Central to the 'argumentation' of New Atheists Richard Dawkins and Christopher Hitchens is the claim that belief in God is no different than belief in the Tooth Fairy. The logic here is so sophmoric (and so embarrassing to clear-thinking atheists) that it seems silly to have to address it. But we live in a culture in which edgy sound bites and nonsense that panders to our self-centeredness seem to trump reason every time. So I guess it would be worthwhile to spell out what's wrong with this popular claim, for the sake of the few out there who still care about truth.
The central informal logical fallacy being committed here is the faulty analogy.* When one argues by analogy, he points to similarities between two things, and then argues that on the basis of those similarities, we ought to draw the same conclusion about the one that we have already drawn about the other.
There are ways in which, claim Dawkins and Hitchens, belief in God and belief in the Tooth Fairy are quite similar. And since we all realize that belief in the Tooth Fairy is silly, we ought to come to realize that belief in God is also silly.
Such an argument is deemed faulty (and fallacious) when the similarities between the two things are insignificant and unimportant relative to their differences. And such is clearly the case here.
What similarities are there between belief in God and belief in the Tooth Fairy?
Well, first of all, there's the word 'belief.' But that can't be argued as a similarity, since that word apllies to everything we might discuss. That is, atheism shares the same thing, in that it is belief in no God.
To put it another way, every truth claim (every statement) is the expression of belief. And knowledge is a particular kind of belief, namely justified, true belief. And where no one ever argues that belief in the Tooth Fairy is either true or justified, there are millions throughout human history who have argued persuasively that belief in God is both justified and true. (Indeed, it is much more difficult to make a case for atheism as justified or true, and that is partly why that belief has always been a minority belief.)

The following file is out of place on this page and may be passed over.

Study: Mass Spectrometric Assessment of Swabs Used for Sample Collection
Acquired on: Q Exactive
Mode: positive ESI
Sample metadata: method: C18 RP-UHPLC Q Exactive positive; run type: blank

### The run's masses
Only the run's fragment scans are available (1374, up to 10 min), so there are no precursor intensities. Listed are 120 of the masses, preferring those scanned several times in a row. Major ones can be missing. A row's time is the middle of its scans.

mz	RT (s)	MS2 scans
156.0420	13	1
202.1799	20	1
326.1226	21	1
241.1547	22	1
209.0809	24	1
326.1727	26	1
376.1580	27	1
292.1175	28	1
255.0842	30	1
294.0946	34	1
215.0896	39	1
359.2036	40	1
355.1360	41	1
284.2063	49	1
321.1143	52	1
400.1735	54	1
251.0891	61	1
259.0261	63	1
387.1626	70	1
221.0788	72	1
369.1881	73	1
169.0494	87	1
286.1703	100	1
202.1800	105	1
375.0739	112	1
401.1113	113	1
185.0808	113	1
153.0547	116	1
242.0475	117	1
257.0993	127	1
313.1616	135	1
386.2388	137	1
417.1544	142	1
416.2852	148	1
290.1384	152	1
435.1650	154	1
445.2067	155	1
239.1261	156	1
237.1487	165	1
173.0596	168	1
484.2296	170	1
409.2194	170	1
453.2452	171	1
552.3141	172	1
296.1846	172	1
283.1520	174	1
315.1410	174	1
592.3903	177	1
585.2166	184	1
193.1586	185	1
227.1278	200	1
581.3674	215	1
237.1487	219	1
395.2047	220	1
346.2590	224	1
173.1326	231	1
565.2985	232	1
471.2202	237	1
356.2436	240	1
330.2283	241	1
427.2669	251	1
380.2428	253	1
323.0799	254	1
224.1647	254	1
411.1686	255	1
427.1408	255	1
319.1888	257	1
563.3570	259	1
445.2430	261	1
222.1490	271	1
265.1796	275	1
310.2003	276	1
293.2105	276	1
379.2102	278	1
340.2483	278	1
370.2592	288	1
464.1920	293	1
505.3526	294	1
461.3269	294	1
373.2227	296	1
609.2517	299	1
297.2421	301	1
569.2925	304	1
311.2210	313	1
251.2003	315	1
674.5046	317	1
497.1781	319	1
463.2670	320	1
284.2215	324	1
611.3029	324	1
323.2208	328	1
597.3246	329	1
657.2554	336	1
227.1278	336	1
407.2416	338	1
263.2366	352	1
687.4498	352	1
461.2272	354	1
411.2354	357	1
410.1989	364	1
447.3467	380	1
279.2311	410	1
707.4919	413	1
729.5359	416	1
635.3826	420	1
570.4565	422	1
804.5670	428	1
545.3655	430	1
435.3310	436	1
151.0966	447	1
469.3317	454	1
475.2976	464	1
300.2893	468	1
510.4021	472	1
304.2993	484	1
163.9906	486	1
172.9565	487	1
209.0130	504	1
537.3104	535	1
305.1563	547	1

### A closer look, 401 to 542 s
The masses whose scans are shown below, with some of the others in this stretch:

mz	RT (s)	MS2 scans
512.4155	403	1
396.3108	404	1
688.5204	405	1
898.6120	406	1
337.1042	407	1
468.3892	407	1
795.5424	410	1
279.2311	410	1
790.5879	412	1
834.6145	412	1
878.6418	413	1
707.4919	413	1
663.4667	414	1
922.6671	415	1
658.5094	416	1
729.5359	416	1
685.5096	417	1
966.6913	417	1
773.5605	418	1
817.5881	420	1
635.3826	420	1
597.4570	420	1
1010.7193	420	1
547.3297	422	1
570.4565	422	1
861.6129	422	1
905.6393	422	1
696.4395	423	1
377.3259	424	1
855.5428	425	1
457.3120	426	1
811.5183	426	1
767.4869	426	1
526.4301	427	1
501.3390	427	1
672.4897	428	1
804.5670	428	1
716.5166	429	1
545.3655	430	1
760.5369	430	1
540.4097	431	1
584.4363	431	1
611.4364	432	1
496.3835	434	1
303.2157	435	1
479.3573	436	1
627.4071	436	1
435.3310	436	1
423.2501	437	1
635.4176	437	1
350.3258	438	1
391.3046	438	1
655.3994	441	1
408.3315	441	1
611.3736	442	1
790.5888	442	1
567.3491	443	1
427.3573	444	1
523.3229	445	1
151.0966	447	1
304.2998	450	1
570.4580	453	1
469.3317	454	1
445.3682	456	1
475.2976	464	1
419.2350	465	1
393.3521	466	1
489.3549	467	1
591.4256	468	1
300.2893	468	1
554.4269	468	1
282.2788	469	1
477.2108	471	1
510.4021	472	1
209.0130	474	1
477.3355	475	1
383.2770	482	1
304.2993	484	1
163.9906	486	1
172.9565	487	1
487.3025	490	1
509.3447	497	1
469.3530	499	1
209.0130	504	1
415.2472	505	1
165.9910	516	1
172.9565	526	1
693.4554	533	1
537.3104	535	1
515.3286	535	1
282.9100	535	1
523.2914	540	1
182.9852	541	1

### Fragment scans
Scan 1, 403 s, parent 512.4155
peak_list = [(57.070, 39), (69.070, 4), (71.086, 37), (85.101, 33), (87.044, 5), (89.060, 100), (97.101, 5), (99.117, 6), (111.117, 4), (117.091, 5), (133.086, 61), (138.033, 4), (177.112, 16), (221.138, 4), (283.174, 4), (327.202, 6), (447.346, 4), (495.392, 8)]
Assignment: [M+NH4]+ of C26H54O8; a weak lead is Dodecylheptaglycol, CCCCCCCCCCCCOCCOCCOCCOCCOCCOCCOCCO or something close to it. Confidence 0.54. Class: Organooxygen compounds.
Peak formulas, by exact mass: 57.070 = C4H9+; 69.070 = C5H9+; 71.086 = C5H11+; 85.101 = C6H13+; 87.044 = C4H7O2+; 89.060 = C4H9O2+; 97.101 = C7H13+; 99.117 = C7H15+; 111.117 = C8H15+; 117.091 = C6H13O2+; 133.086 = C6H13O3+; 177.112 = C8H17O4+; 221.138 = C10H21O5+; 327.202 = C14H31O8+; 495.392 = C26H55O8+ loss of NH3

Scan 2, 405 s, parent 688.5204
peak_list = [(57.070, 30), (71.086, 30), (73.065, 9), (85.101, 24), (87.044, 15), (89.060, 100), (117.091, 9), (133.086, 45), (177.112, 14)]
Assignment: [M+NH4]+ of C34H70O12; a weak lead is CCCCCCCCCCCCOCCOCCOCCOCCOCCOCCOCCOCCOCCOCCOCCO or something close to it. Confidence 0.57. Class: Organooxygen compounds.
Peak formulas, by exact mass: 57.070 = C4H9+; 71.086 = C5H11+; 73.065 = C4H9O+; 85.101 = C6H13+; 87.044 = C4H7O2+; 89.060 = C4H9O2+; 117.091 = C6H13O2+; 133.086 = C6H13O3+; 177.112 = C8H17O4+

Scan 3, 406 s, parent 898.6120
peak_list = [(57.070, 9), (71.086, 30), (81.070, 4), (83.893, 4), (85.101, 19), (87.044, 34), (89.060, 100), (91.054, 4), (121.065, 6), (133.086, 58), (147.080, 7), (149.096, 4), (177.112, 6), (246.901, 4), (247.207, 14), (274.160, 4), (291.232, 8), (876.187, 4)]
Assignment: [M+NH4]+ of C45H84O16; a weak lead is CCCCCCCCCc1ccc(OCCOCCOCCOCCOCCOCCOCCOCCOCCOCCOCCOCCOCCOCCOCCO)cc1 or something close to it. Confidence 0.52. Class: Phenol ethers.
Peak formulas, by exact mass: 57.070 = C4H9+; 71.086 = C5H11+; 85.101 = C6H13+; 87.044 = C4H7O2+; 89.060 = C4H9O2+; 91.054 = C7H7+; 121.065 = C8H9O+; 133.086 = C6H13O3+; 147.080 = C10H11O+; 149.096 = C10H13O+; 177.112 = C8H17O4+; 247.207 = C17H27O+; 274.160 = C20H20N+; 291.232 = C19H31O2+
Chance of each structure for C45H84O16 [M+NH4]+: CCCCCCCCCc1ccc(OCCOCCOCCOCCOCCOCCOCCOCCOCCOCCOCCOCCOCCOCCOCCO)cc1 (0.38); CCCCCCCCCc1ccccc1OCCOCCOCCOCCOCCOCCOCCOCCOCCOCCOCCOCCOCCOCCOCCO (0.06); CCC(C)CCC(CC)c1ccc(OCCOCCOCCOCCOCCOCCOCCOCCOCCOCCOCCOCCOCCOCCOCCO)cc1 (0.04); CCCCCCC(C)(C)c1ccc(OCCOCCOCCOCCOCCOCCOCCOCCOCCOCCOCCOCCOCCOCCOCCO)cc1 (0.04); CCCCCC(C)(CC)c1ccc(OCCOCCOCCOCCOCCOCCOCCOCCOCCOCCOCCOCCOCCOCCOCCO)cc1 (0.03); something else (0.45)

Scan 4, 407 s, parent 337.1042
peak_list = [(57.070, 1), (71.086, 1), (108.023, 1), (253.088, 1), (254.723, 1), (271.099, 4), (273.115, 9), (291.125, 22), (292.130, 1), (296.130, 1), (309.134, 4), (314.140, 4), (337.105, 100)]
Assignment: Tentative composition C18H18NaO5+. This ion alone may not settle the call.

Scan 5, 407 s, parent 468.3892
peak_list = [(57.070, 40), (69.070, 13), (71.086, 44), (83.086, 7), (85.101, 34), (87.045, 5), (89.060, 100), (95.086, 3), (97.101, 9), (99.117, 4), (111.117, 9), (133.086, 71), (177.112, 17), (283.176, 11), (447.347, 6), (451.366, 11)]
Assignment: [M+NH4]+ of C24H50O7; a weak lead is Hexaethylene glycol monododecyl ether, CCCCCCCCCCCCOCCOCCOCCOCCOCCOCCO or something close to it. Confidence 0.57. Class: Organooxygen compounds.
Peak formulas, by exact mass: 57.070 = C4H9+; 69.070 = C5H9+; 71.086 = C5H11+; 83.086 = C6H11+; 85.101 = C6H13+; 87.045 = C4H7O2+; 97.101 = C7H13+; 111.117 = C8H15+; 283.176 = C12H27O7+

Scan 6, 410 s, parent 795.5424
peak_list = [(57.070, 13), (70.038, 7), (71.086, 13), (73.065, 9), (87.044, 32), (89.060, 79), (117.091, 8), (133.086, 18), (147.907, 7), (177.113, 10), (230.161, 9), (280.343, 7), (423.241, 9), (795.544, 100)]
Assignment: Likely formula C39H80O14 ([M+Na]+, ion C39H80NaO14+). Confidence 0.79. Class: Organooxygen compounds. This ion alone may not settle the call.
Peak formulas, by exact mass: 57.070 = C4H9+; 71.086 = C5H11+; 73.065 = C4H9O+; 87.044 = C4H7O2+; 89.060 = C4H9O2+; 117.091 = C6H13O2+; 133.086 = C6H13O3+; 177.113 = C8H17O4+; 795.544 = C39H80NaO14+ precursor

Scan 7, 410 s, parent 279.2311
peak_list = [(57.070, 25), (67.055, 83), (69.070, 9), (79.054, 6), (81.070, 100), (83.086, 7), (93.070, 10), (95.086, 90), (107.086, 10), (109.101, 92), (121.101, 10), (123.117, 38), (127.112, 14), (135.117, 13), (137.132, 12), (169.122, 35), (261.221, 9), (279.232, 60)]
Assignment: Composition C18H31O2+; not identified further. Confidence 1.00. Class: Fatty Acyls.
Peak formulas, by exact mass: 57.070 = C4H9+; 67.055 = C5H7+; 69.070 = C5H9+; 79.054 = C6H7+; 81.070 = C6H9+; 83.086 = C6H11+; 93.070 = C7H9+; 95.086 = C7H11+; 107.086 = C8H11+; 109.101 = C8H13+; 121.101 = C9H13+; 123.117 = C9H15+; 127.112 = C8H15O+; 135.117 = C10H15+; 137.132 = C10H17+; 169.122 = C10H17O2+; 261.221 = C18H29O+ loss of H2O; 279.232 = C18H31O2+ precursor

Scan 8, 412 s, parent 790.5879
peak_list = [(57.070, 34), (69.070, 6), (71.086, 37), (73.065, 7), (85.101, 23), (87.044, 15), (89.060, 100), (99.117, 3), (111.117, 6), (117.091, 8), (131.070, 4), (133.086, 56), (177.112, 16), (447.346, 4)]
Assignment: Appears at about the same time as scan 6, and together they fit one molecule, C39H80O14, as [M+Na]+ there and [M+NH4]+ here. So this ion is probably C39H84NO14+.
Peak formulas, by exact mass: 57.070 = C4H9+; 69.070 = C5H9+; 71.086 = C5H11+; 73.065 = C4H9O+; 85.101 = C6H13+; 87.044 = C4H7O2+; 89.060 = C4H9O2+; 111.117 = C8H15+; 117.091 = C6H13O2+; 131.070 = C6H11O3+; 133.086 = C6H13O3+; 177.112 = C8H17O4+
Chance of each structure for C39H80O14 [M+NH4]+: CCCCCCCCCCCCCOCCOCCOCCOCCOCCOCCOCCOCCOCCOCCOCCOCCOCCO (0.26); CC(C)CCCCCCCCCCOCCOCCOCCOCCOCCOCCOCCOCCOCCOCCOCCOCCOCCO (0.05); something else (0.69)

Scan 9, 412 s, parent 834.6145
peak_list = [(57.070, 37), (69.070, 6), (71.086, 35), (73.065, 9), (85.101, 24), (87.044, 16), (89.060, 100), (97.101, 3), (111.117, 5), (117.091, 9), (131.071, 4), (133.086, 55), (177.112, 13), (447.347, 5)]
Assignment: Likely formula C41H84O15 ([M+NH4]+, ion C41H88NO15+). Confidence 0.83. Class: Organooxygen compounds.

Second, both God and the Tooth Fairy can't be seen. But here again, this similarity seems rather trivial. We take as justified, true belief, a host of beliefs about things that can't be seen. Scientists claim knowledge of such things as protons and electrons, quarks (and even Higgs' boson), and dark matter, none of which can be seen. So invisiblity is not a worthwhile criterion for accepting or rejecting the existence of something.
Perhaps what Dawkins and Hitchens have in mind is that both God and the Tooth Fairy are immaterial. But this is unsatisfactory as well. There exist a great number of things that are likewise immaterial, things such as thoughts, emotions, memories, desires, and yes, even minds and souls. And if the claim is made that these things do not exist or are in fact (somehow) material, that claim itself involves circular reasoning
(the conclusion can only be reached by first denying even the possibility of the existence of immaterial things, that is, by first adopting a naturalistic, materialistic worldview).
The list of possible, significant similarities (between belief in God and belief in the Tooth Fairy) has dwindled to nearly nil. There remains one other possibility.
Perhaps the similarity that would make this analogy meaningful is that neither the existence of God nor the existence of the Tooth Fairy can be proved. Unfortunately, this idea also has a number of problems. In fact, so many are the problems with this claim, that they warrant a separate post.
For now, though, we have seen that there is no meaningful and significant similarity between belief in God and belief in the Tooth Fairy (with the possible exception of the idea--to be addressed next--that the existence of each is similarly unprovable). It remains to examine the important and significant differences between the two things. We'll address those in the second post following, and will see that Dawkins' and Hitchens' claim here is a glaring and absurd example of the fallacy of the faulty analogy.
* It's also, of course, a straw-man argument, in which the God being argued against is not (as the claimants imply) the God of the Bible but a gross mischaracterization of that God, one that is easy to knock down.